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The Industrial Relations Code, 2020: Implications For Workers' Rights

Ramapriya Gopalakrishnan
24 Oct 2020 8:59 AM GMT
The Industrial Relations Code, 2020: Implications For Workers Rights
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The Industrial Relations Code, 2020 that was notified by the central government on 29 September 2020 consolidates the provisions of the three major central laws in the country relating to industrial relations, namely, the Trade Unions Act, 1926; the Industrial Disputes Act 1947 and the Industrial Employment (Standing Orders) Act 1946. Many of the features of these laws continue to be retained in the Code. At the same time, the Code has introduced some significant changes in the law governing industrial relations that have important implications for workers' rights. This article discusses the key new features of the Code and the implications thereof for workers.

  1. Coverage of the law

The coverage of labour related enactments in the country is determined by the definitions of the terms 'employer,' 'worker/workman/employee/person employed' under the legislation in question. In the case of a law governing industrial relations, in addition to the aforesaid terms, the definition of the term 'industry' would also determine the scope of its coverage. The Code contains new definitions of the terms 'industry' and 'employer.' It also defines both the terms 'employee' and 'worker.'

1.1 Industry

In line with the landmark ruling of the Supreme Court in Bangalore Water Supply and Sewerage Board v. A.Rajappa and others reported in (1978) 2 SCC 213, section 2(p) of the Code defines the term 'industry' to mean any systematic activity carried on by co-operation between an employer and workers for the production, supply or distribution of goods or services with a view to satisfy human wants or wishes irrespective of whether any capital has been invested for the purpose of carrying on the activity and regardless of whether or not the activity is carried on for any gain. Institutions owned or managed by organizations wholly or substantially engaged in any charitable, social or philanthropic service stand excluded from the scope of the definition. In addition, the provision vests the central government with the power to exclude 'any other activity' from the scope of the definition by issuing a notification.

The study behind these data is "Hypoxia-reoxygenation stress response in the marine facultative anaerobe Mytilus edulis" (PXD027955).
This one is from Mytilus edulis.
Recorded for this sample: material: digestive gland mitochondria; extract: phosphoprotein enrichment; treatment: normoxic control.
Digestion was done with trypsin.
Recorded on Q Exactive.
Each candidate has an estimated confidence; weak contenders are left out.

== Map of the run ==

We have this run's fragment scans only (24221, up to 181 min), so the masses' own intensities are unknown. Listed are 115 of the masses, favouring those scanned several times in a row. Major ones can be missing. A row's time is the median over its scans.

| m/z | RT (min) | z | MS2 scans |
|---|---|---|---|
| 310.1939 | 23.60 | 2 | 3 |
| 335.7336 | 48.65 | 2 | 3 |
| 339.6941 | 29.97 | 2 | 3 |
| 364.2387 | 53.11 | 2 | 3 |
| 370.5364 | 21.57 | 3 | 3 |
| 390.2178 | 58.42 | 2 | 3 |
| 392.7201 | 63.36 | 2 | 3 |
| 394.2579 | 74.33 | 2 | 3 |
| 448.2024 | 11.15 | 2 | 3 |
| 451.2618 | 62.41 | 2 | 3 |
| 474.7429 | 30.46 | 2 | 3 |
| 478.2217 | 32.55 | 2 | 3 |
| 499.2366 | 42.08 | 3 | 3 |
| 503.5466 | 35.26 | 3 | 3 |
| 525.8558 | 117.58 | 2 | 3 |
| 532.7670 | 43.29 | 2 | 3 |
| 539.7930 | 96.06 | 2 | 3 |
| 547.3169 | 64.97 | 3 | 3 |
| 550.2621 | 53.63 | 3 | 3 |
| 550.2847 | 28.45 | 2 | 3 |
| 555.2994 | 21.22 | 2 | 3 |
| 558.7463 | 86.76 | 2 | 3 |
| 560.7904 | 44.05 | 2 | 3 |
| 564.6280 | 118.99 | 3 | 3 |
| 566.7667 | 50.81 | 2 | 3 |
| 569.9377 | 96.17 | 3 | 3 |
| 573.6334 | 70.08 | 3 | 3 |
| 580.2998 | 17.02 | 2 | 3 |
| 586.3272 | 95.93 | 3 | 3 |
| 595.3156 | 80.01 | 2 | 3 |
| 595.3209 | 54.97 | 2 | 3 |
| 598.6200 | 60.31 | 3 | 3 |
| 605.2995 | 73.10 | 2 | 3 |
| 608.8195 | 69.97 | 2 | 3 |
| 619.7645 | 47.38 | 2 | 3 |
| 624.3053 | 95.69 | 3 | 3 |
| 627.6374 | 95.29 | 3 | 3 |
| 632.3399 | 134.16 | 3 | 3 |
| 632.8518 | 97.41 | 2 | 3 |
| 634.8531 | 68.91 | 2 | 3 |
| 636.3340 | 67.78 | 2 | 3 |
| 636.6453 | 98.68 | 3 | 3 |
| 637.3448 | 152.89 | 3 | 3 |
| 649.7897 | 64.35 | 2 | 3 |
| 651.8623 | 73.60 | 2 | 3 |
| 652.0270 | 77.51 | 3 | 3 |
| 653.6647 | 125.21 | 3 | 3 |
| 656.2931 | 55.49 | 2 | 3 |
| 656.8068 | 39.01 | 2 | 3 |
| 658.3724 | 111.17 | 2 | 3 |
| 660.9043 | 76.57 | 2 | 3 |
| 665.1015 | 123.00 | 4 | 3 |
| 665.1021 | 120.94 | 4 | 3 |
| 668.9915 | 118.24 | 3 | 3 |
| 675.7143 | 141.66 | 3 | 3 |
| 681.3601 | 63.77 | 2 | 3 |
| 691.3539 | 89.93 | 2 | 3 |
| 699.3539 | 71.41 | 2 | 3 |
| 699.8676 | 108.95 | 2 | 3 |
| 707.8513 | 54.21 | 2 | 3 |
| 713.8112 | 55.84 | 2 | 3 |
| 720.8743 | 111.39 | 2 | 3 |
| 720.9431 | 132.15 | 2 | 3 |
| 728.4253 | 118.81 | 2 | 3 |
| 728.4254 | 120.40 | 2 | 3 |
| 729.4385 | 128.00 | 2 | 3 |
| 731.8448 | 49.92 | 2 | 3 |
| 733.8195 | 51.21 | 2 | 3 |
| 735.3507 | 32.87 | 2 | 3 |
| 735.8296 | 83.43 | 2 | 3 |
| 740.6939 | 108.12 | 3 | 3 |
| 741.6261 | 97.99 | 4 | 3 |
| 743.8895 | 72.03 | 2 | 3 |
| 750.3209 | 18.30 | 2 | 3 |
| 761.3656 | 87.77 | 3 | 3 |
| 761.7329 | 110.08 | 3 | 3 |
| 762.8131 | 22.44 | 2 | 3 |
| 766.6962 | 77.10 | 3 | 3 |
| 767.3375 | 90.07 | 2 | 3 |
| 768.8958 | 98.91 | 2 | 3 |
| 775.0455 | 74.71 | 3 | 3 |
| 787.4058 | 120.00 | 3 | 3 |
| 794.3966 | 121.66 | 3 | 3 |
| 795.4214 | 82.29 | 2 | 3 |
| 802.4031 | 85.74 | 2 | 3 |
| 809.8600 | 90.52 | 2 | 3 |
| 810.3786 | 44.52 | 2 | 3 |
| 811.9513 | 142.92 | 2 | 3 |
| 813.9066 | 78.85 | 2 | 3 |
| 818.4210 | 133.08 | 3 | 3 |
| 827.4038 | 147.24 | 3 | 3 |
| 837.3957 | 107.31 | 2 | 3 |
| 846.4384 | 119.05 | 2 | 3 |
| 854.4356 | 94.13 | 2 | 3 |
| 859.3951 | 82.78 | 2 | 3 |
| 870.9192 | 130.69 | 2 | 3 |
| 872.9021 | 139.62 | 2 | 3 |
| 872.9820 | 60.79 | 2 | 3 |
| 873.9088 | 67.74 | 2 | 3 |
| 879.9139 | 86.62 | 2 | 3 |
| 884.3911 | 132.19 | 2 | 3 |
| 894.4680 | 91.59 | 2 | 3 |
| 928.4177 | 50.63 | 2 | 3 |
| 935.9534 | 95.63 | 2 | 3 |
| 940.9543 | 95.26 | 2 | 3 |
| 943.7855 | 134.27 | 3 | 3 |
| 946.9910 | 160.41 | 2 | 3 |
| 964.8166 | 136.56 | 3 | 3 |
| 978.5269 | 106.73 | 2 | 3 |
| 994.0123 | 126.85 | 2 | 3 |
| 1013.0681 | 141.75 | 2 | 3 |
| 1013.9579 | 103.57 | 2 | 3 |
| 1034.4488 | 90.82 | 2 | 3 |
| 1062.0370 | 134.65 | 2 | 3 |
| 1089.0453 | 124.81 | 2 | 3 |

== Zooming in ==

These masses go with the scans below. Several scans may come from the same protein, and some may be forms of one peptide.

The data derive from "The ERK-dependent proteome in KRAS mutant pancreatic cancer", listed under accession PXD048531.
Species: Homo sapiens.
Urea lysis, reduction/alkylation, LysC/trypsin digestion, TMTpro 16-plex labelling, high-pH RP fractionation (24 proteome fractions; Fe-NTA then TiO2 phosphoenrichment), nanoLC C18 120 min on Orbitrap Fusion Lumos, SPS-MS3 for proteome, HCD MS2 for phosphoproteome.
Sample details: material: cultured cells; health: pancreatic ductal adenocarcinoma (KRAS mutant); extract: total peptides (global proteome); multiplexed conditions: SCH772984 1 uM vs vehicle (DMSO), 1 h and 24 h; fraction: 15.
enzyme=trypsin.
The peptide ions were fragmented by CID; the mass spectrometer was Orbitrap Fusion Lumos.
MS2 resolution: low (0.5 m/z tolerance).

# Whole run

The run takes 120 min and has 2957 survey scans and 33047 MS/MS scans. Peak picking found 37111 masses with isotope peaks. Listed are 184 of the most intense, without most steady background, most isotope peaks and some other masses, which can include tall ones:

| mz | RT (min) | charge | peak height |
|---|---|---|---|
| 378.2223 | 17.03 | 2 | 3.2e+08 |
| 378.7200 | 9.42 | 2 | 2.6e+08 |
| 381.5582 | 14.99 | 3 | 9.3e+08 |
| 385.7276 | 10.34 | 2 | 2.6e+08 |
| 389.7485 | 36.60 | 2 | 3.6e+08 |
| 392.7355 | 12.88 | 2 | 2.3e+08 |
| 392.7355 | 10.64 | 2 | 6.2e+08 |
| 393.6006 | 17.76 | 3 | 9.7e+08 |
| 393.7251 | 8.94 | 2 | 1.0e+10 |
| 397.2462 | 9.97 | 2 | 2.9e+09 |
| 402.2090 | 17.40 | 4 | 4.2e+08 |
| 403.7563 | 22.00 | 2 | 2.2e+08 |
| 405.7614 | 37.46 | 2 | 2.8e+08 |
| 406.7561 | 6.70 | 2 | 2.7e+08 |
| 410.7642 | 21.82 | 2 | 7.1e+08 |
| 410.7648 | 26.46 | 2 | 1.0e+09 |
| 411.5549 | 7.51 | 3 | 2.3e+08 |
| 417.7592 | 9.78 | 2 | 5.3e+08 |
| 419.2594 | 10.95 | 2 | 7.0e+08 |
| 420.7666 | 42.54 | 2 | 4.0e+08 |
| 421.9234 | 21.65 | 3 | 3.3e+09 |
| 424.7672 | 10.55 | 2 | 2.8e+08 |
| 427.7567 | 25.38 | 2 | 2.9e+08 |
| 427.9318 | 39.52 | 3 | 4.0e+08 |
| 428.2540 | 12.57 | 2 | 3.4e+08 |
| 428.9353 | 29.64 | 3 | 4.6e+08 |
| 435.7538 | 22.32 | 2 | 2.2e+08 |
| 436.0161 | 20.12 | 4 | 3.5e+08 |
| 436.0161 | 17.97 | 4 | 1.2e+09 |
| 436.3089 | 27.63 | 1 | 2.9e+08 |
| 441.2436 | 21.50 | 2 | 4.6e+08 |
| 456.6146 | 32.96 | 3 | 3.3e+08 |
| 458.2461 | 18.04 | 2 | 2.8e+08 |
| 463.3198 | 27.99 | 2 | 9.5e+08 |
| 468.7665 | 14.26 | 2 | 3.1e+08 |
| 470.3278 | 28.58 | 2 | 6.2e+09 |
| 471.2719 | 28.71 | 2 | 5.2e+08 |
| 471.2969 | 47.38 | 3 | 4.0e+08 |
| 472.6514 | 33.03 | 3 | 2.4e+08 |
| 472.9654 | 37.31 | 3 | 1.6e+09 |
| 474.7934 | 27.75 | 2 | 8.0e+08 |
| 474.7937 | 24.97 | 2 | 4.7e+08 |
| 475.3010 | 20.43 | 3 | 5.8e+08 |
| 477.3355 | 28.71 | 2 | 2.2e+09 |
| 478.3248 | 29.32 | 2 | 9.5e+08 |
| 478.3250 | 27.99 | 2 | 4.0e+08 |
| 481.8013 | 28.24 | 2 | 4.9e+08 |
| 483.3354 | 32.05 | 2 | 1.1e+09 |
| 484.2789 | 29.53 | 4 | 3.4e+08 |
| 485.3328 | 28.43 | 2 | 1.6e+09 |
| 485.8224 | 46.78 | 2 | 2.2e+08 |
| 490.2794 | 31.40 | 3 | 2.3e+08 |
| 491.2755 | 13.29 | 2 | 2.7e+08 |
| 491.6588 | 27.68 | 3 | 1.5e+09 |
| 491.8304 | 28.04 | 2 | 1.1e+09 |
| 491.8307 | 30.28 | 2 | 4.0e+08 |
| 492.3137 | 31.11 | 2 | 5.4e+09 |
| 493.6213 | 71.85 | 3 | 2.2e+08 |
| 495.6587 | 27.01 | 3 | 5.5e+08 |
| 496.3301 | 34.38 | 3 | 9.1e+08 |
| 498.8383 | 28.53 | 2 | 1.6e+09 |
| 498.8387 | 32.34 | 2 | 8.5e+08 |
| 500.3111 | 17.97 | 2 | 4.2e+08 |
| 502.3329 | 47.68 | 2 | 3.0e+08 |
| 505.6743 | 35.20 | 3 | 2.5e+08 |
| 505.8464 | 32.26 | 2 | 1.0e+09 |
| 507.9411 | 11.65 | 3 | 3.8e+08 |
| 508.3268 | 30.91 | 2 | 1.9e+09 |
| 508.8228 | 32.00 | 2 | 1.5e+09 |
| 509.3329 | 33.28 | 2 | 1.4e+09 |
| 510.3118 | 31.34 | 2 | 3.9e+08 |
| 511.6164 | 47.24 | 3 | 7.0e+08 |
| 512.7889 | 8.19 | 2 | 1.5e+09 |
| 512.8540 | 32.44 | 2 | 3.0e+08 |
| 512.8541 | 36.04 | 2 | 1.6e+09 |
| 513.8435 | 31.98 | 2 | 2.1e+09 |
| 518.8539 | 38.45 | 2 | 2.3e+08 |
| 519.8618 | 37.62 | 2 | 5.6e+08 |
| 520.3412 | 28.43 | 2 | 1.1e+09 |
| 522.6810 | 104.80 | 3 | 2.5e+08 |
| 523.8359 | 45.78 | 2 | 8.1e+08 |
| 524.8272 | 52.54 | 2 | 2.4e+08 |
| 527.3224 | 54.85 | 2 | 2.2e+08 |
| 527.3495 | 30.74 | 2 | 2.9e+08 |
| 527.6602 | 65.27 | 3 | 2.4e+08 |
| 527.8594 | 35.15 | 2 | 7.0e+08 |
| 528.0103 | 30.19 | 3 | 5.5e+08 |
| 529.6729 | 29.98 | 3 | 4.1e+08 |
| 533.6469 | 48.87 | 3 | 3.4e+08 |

While the wide definition of the term 'industry' could bring more activities within the scope of coverage of the Code, the exception made in the case of institutions run by organizations wholly or substantially engaged in any charitable, social or philanthropic service could deprive a number of workers in such institutions of the coverage of the Code. Furthermore, the unguided power given to the central government to exclude any activity from the scope of the term 'industry' by the issue of a notification could result in the arbitrary exclusion of workers employed in establishments engaged in such activities from the scope of the Code.

1.2 'Worker' and 'Employee'

The Code defines both the term 'worker' and 'employee." Section 2(zr) of the Code defines the term 'worker.' Like section 2(s) of the Industrial Disputes Act, the term 'worker' is defined to mean a person employed in any industry to do any manual, unskilled, skilled, technical, operational, clerical or supervisory work. In addition, working journalists and sales promotion employees have been brought within the scope of the definition. Persons employed in a supervisory capacity drawing wages exceeding Rupees Eighteen Thousand per month or any other amount notified by the central government stand excluded from the scope of the definition of the term 'worker.' Persons employed in an industry mainly in a managerial or administrative capacity also stand excluded from the scope of the definition of the term 'worker.'

Section 2(l) of the Code defines the term 'employee' in a wider manner than the term 'worker.' Apart from persons performing work of a manual, unskilled, skilled, technical, operational and clerical work in an industrial establishment, those doing supervisory, administrative or managerial work are also included within the scope of the term 'employee.'

When one of the very purposes behind the enactment of the new Labour Codes is the simplification of the law, the usage of both the terms in the Code without any explanation for that only leads to confusion. There is no clarity about the rights conferred by the Code on persons who fall within the scope of the definition of the term 'employee' but are outside the scope of the definition of the term 'worker.' The following example will illustrate the confusion brought about by the usage of the two terms: The definition of 'industrial dispute' under section 2(q) refers only to the term 'worker' and not 'employee' implying that only workers will have the right to access the mechanisms for resolution of industrial disputes under the Code, However, section 91 of the Code enables an 'employee' to make a complaint to the concerned authority or forum if his or her employer prejudicially alters his or her conditions during the pendency of an industrial dispute.